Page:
12. 12.
    Serai SD, Fleck RJ, Quinn CT, Zhang B, Podberesky DJ (2015) Retrospective comparison of gradient recalled echo R2* and spin-echo R2 magnetic resonance analysis methods for estimating liver iron content in children and adolescents. Pediatr Radiol 45(11):1629–1634CrossRefGoogle Scholar
  13. 13.
    Serai SD, Smith EA, Trout AT, Dillman JR (2017) Agreement between manual relaxometry and semi-automated scanner-based multi-echo Dixon technique for measuring liver T2* in a pediatric and young adult population. Pediatr Radiol. 48:94–100CrossRefGoogle Scholar
  14. 14.
    Serai SD, Obuchowski NA, Venkatesh SK, et al. (2017) Repeatability of MR elastography of liver: a meta-analysis. Radiology. 285:92–100CrossRefGoogle Scholar
  15. 15.
    Xanthakos SA, Podberesky DJ, Serai SD, et al. (2014) Use of magnetic resonance elastography to assess hepatic fibrosis in children with chronic liver disease. J Pediatr 164(1):186–188CrossRefGoogle Scholar
  16. 16.
    Garbowski MW, Carpenter JP, Smith G, et al. (2014) Biopsy-based calibration of T2* magnetic resonance for estimation of liver iron concentration and comparison with R2 Ferriscan. J Cardiovasc Magn Reson 16:40CrossRefGoogle Scholar
  17. 17.
    Dillman JR, Trout AT, Costello EN, et al. (2018) Quantitative liver MRI-biopsy correlation in pediatric and young adult patients with nonalcoholic fatty liver disease: can one be used to predict the other? AJR Am J Roentgenol 210(1):166–174CrossRefGoogle Scholar
  18. 18.
    Yin M, Chen J, Glaser KJ, Talwalkar JA, Ehman RL (2009) Abdominal magnetic resonance elastography. Top Magn Reson Imaging 20(2):79–87CrossRefGoogle Scholar
  19. 19.
    Trout ATSR, Serai SD, Xanthakos SA, et al. (2018) Diagnostic performance of MR elastography for liver fibrosis in children and young adults with a spectrum of liver diseases. Radiology. 287:824–832CrossRefGoogle Scholar
  20. 20.
    Maira D, Cassinerio E, Marcon A, et al. (2017) Progression of liver fibrosis can be controlled by adequate chelation in transfusion-dependent thalassemia (TDT). Ann Hematol 96(11):1931–1936CrossRefGoogle Scholar
  21. 21.
    Sirlin CB, Reeder SB (2010) Magnetic resonance imaging quantification of liver iron. Magn Reson Imaging Clin N Am. 18(3):359–381CrossRefGoogle Scholar
  22. 22.
    Wood JC (2014) Use of Magnetic resonance imaging to monitor iron overload. Hematol Oncol Clin N Am 28(4):747–764CrossRefGoogle Scholar
  23. 23.
    Joshi M, Dillman JR, Singh K, et al. (2017) Quantitative MRI of fatty liver disease in a large pediatric cohort: correlation between liver fat fraction, stiffness, volume, and patient-specific factors. Abdom Radiol. 43:1168–1179CrossRefGoogle Scholar
  24. 24.
    Joshi M, Dillman JR, Towbin AJ, Serai SD, Trout AT (2017) MR elastography: high rate of technical success in pediatric and young adult patients. Pediatr Radiol 47(7):838–843CrossRefGoogle Scholar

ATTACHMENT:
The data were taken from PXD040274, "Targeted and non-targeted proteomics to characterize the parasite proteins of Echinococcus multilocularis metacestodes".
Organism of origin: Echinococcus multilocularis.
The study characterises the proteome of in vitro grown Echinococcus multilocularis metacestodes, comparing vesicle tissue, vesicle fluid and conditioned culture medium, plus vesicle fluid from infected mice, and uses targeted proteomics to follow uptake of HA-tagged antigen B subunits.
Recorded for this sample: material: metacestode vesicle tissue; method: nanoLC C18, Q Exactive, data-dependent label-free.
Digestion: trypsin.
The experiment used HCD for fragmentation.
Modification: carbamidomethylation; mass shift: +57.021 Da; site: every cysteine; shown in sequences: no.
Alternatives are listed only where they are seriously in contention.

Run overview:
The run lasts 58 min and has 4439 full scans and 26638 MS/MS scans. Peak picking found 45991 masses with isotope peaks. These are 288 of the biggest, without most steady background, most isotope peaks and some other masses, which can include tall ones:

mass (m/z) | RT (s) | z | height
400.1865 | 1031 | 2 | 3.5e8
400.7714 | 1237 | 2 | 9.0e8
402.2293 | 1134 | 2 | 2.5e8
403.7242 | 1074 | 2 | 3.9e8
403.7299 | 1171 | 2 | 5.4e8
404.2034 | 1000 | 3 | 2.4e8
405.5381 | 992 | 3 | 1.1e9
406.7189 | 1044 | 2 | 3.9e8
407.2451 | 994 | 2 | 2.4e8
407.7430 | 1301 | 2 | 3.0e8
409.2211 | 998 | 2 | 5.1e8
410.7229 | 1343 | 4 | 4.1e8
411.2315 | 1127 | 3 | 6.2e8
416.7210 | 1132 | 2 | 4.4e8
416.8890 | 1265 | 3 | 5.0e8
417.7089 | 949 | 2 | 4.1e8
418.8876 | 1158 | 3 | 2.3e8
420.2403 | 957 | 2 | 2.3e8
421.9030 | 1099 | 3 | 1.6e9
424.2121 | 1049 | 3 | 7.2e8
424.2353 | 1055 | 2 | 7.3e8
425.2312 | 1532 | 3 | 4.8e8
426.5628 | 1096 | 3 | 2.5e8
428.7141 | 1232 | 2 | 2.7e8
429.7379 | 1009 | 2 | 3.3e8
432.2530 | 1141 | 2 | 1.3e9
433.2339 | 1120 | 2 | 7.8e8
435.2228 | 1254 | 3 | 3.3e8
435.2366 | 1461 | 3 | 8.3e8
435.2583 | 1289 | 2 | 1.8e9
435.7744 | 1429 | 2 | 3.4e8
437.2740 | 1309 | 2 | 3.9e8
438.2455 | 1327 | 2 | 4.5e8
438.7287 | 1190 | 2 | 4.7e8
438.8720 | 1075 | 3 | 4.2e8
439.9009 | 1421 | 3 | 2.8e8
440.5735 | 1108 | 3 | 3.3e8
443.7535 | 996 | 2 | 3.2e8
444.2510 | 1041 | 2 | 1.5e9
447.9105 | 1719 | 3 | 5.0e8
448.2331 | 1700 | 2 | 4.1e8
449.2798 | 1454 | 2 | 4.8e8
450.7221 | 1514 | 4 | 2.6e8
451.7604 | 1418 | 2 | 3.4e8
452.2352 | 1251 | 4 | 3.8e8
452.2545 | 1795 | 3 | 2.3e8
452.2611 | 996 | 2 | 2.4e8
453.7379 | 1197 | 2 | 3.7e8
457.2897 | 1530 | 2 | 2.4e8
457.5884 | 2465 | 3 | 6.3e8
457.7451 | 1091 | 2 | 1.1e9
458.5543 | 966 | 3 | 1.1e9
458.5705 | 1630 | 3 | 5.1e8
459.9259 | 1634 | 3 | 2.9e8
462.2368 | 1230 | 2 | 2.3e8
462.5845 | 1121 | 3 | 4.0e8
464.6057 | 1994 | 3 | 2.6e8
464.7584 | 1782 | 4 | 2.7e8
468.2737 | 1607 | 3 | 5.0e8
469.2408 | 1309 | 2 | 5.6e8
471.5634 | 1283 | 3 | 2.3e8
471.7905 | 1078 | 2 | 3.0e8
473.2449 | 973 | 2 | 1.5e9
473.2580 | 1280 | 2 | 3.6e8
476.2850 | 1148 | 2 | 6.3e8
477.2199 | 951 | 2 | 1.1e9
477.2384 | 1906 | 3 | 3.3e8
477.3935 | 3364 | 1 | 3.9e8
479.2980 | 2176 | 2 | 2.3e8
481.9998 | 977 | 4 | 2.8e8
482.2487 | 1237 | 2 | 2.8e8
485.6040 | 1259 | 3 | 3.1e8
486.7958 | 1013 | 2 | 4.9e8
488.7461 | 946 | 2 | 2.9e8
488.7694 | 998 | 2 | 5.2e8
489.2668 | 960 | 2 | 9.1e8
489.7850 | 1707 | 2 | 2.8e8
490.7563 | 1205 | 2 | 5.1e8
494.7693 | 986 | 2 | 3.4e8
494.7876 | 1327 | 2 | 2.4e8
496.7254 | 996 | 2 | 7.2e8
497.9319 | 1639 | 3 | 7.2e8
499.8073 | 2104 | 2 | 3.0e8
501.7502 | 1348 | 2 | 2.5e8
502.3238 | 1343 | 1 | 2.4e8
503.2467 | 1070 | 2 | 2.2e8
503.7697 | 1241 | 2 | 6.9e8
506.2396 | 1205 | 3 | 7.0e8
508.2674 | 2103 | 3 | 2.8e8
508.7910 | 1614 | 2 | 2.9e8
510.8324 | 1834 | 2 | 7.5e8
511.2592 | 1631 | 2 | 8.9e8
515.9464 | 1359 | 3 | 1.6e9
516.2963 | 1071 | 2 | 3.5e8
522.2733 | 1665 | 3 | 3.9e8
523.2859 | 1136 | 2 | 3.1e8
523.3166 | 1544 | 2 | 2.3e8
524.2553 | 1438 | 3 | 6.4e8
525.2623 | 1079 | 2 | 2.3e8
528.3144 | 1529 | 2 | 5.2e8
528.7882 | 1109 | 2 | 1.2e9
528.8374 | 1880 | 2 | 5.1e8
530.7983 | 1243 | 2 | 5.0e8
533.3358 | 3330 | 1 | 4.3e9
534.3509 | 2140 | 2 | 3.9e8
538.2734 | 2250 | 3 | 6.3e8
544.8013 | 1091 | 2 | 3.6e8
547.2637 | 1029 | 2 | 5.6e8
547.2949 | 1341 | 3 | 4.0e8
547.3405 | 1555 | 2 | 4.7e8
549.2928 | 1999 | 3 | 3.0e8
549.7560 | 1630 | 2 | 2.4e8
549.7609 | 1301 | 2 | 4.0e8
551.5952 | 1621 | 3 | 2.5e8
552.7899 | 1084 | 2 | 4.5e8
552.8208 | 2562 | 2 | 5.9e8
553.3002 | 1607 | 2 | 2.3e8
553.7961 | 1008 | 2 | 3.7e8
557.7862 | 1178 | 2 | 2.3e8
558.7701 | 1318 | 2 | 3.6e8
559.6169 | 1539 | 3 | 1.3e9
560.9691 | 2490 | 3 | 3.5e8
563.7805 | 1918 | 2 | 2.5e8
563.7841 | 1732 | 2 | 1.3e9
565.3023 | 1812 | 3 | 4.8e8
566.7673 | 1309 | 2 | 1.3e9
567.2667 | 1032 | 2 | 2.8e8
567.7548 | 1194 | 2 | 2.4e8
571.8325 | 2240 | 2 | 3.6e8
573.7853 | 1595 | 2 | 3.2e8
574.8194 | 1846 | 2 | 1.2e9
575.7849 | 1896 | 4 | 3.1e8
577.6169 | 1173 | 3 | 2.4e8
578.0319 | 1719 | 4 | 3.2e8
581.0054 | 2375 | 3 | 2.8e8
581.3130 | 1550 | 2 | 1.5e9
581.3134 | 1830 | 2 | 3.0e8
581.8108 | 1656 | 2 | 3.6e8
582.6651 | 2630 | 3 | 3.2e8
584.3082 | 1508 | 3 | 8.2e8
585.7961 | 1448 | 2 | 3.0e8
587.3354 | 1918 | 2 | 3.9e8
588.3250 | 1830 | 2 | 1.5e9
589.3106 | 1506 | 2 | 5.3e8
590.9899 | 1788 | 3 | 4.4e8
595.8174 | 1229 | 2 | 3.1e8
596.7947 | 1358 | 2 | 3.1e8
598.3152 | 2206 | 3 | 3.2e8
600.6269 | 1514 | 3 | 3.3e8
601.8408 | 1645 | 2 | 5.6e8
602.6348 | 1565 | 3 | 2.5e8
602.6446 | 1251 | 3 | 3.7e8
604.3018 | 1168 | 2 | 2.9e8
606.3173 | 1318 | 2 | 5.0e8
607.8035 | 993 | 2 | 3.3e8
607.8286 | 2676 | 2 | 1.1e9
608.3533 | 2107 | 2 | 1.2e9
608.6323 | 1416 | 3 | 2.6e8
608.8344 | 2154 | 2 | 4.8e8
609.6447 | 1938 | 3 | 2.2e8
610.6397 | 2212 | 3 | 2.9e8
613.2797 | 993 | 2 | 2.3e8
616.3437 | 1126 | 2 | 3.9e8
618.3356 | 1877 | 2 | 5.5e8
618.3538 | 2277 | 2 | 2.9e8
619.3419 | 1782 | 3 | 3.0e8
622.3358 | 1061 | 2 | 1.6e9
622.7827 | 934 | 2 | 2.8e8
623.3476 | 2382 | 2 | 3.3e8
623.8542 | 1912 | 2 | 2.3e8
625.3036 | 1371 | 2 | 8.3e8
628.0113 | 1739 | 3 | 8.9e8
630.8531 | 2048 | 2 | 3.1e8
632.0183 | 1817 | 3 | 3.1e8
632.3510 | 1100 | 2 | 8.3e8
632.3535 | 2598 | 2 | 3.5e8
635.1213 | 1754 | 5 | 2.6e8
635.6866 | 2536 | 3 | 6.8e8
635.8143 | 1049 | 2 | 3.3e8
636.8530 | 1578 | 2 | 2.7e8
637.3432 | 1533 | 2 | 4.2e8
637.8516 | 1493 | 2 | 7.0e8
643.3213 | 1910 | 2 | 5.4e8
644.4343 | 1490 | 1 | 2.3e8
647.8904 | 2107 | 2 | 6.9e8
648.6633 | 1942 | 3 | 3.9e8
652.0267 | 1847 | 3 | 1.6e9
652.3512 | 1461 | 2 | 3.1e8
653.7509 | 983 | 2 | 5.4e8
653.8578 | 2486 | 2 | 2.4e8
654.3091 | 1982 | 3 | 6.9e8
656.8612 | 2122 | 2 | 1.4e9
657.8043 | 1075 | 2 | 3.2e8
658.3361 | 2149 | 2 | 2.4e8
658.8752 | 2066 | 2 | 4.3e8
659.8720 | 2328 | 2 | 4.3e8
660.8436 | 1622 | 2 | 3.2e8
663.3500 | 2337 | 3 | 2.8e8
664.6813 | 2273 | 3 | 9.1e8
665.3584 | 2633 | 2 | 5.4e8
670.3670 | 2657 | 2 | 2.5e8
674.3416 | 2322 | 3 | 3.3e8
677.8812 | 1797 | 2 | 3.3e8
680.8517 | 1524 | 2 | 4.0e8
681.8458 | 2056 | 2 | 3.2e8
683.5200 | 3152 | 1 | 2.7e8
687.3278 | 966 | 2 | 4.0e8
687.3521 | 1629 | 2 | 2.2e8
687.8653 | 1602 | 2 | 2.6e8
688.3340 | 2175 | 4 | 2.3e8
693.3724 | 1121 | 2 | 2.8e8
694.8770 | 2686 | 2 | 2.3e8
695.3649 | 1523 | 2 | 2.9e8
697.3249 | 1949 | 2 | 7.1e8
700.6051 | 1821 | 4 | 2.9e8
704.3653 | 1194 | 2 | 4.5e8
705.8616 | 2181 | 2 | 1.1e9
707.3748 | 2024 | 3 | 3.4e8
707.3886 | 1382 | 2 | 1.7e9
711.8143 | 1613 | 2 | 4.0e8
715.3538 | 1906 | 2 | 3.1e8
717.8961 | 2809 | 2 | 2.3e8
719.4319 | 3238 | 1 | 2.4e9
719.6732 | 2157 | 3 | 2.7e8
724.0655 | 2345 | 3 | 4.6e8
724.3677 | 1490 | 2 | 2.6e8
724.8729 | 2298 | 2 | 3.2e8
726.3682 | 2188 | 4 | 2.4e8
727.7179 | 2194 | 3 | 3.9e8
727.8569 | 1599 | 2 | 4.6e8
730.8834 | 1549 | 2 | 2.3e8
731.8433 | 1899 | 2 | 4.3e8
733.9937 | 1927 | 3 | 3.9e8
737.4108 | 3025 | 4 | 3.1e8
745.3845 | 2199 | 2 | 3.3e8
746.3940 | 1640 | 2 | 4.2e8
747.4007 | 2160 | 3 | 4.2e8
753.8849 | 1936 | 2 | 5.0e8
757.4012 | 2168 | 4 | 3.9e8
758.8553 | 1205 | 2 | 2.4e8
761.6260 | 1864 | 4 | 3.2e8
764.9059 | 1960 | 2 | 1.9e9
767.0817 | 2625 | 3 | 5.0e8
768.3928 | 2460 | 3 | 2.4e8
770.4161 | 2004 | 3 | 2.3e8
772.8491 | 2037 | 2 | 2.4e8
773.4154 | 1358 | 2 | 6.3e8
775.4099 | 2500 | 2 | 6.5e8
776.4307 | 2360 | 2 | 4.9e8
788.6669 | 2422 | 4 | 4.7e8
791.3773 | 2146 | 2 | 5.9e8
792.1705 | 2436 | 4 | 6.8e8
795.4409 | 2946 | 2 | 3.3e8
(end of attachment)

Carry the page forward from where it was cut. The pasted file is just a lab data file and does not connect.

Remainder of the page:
25. 25.
    Trout AT, Sheridan RM, Serai SD, et al. (2018) Diagnostic performance of MR elastography for liver fibrosis in children and young adults with a spectrum of liver diseases. Radiology 287(3):824–832CrossRefGoogle Scholar
  26. 26.
    Paparo F, Cevasco L, Zefiro D, et al. (2013) Diagnostic value of real-time elastography in the assessment of hepatic fibrosis in patients with liver iron overload. Eur J Radiol 82(12):e755–e761CrossRefGoogle Scholar
  27. 27.
    Hamidieh AA, Shazad B, Ostovaneh MR, et al. (2014) Noninvasive measurement of liver fibrosis using transient elastography in pediatric patients with major thalassemia who are candidates for hematopoietic stem cell transplantation. Biol Blood Marrow Transplant 20(12):1912–1917CrossRefGoogle Scholar
  28. 28.
    Pipaliya N, Solanke D, Parikh P, et al. (2017) Comparison of tissue elastography with magnetic resonance imaging T2* and serum ferritin quantification in detecting liver iron overload in patients with thalassemia major. Clin Gastroenterol Hepatol. 15(2):292CrossRefGoogle Scholar
  29. 29.
    Serai S, Towbin AJ, Podberesky DJ (2012) Non-contrast MRA using an inflow-enhanced, inversion recovery SSFP technique in pediatric abdominal imaging. Pediatr Radiol 42(3):364–368CrossRefGoogle Scholar
  30. 30.
    Elalfy MS, Esmat G, Matter RM, Abdel Aziz HE, Massoud WA (2013) Liver fibrosis in young Egyptian beta-thalassemia major patients: relation to hepatitis C virus and compliance with chelation. Ann Hepatol. 12(1):54–61Google Scholar

Copyright information

© Springer Science+Business Media, LLC, part of Springer Nature 2018

Authors and Affiliations

  1. 1.Department of Radiology, MLC 5031Cincinnati Children’s Hospital Medical CenterCincinnatiUSA
  2. 2.Department of RadiologyChildren’s Hospital of PhiladelphiaPhiladelphiaUSA

Personalised recommendations